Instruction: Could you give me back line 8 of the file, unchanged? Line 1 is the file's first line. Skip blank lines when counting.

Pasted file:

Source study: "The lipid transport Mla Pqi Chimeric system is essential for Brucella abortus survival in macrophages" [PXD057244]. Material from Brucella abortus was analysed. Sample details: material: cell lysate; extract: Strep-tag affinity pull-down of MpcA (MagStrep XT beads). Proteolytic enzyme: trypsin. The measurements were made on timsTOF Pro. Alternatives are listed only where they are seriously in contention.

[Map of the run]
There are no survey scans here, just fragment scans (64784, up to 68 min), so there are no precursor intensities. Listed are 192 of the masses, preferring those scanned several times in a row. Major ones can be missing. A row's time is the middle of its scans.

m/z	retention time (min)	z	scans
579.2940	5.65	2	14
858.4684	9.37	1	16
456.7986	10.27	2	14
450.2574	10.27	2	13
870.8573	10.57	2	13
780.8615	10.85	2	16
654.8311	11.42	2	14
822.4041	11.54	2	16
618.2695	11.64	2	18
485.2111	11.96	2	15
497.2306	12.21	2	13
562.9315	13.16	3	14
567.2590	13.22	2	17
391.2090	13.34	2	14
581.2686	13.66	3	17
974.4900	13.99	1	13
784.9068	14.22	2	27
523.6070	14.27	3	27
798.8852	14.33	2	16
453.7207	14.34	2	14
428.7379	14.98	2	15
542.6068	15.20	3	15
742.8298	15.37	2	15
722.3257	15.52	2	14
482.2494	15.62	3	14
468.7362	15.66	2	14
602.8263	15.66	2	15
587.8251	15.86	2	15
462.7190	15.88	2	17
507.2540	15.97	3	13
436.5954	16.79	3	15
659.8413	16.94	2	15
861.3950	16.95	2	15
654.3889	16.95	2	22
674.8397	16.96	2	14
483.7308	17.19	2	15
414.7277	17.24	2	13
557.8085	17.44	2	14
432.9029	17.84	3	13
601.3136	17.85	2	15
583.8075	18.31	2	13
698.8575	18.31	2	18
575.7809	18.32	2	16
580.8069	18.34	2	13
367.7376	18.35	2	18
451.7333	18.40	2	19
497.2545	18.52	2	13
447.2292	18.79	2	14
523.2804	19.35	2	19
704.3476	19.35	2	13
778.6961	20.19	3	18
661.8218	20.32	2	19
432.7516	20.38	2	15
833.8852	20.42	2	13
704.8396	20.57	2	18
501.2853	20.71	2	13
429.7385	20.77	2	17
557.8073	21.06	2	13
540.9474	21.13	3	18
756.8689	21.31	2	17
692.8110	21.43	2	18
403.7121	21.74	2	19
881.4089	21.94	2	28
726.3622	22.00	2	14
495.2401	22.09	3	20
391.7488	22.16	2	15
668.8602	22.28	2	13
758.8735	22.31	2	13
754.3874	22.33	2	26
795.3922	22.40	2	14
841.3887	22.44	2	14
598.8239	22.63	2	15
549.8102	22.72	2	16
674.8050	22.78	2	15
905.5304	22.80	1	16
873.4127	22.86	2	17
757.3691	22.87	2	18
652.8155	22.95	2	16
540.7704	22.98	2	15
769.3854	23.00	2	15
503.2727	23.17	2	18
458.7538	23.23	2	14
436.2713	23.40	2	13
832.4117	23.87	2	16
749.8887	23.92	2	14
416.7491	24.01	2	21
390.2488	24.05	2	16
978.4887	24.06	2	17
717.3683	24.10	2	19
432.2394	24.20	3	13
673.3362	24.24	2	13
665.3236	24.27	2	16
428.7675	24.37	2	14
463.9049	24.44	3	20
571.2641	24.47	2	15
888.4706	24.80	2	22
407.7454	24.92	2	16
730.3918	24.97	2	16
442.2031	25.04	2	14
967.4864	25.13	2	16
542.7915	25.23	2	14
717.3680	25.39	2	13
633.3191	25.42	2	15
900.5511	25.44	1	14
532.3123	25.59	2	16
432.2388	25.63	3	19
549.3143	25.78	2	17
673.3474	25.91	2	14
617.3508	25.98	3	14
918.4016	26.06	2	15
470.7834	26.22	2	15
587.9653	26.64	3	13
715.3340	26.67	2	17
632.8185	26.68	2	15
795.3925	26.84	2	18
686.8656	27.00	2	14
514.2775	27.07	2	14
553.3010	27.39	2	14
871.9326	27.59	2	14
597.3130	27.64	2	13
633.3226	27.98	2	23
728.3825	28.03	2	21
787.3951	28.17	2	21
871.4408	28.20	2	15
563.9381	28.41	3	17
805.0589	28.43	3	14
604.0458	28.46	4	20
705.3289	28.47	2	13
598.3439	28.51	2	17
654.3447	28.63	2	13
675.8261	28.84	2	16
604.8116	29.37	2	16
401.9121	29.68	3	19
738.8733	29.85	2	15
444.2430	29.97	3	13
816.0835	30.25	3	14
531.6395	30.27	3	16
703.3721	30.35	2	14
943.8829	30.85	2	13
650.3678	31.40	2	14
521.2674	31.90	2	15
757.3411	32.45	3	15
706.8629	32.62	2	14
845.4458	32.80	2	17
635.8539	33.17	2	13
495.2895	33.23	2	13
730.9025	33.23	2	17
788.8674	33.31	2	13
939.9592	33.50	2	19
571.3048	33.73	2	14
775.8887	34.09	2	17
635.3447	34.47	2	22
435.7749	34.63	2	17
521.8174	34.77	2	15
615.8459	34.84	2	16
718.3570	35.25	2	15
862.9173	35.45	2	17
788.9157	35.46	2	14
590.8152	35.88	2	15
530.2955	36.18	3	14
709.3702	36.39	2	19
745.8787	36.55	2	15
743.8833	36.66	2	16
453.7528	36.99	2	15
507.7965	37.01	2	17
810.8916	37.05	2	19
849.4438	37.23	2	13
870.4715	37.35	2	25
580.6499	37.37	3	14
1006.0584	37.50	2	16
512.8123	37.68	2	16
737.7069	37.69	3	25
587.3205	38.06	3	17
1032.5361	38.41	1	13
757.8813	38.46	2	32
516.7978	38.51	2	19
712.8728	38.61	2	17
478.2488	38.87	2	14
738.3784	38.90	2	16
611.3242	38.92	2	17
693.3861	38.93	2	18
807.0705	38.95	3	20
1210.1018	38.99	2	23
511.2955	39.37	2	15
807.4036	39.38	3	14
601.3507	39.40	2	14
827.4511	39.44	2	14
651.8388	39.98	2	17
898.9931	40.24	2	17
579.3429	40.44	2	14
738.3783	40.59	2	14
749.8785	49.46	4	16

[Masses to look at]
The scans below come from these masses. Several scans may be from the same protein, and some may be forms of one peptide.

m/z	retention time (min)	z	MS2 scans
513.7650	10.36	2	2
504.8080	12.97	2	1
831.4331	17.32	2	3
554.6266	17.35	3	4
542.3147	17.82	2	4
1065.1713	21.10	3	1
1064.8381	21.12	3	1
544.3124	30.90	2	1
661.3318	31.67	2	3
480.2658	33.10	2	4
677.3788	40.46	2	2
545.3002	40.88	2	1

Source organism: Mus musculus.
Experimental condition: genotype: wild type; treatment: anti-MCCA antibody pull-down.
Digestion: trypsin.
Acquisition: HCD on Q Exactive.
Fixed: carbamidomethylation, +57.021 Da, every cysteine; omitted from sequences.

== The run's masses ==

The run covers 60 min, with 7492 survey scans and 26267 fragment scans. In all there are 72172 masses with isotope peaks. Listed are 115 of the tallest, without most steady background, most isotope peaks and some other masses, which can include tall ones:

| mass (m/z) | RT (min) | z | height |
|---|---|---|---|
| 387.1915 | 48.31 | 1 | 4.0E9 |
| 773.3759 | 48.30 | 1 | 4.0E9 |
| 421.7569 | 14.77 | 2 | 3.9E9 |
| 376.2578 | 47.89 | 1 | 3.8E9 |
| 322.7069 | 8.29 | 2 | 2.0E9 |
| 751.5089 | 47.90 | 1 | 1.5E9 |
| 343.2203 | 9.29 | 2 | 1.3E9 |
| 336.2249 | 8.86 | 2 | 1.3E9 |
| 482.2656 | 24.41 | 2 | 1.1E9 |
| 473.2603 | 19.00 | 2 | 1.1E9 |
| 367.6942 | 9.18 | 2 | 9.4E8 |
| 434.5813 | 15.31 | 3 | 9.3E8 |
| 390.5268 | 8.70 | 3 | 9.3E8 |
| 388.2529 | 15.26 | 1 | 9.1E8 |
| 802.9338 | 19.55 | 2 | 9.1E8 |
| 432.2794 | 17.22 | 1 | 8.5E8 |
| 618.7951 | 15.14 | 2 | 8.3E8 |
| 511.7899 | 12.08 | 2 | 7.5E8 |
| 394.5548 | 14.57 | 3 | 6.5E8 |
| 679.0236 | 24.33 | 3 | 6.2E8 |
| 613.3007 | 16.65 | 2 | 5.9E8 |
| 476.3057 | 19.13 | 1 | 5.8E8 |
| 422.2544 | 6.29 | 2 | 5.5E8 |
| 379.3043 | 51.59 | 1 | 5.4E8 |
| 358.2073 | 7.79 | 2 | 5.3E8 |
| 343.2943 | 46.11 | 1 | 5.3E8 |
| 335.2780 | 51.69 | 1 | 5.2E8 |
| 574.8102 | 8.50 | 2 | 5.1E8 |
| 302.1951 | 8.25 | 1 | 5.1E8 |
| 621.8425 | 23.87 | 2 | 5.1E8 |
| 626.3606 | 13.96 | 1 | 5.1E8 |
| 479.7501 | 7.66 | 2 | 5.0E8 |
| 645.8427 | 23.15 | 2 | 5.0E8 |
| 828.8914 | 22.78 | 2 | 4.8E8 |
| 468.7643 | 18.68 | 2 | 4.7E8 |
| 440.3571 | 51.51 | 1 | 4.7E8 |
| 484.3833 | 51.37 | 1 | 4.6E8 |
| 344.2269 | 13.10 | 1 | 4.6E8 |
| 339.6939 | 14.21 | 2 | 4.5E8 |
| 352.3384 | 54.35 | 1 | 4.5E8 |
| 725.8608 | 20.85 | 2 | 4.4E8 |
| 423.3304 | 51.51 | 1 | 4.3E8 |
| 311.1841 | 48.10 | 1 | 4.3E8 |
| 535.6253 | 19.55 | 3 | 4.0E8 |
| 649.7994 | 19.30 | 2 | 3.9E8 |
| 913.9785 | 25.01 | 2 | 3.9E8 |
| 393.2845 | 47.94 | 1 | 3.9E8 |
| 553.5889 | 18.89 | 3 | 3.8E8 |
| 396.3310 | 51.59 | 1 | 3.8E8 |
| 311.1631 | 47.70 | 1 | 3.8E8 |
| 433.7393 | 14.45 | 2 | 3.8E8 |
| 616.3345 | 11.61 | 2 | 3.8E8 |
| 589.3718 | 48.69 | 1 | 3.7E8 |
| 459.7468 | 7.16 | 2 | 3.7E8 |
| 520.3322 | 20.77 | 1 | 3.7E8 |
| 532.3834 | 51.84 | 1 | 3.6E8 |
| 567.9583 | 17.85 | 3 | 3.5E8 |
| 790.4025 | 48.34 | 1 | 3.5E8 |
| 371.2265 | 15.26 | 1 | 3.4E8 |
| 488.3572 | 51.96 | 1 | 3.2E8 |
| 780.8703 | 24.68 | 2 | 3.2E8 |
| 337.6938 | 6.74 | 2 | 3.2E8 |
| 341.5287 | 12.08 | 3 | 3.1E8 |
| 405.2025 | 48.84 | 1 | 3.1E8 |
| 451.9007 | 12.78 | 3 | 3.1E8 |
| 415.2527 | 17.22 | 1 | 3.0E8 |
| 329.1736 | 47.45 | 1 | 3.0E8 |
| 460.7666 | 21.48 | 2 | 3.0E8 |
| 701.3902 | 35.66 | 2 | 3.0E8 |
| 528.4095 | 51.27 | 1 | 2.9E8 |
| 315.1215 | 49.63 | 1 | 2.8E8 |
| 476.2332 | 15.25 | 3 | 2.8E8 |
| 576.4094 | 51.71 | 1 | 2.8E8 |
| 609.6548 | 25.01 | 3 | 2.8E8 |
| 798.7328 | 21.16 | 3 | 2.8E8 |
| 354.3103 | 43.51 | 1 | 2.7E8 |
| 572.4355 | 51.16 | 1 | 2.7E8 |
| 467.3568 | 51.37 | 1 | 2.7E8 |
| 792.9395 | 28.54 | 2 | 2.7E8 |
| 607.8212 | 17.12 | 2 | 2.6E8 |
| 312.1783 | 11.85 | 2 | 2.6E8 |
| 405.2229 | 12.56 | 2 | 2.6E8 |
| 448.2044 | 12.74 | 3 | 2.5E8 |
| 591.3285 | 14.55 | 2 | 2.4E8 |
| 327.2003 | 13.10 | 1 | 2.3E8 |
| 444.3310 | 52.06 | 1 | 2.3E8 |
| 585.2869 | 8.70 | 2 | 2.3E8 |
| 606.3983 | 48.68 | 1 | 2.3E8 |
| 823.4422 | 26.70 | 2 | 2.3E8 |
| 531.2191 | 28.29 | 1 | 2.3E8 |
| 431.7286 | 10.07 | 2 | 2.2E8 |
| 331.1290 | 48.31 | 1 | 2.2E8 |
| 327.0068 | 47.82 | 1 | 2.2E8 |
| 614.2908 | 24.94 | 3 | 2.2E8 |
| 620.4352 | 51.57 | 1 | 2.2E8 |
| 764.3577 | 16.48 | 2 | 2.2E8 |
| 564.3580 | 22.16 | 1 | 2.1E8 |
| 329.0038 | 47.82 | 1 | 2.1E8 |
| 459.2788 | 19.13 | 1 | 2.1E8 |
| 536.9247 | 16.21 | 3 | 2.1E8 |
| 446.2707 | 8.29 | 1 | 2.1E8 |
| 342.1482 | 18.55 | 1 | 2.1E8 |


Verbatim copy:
450.2574	10.27	2	13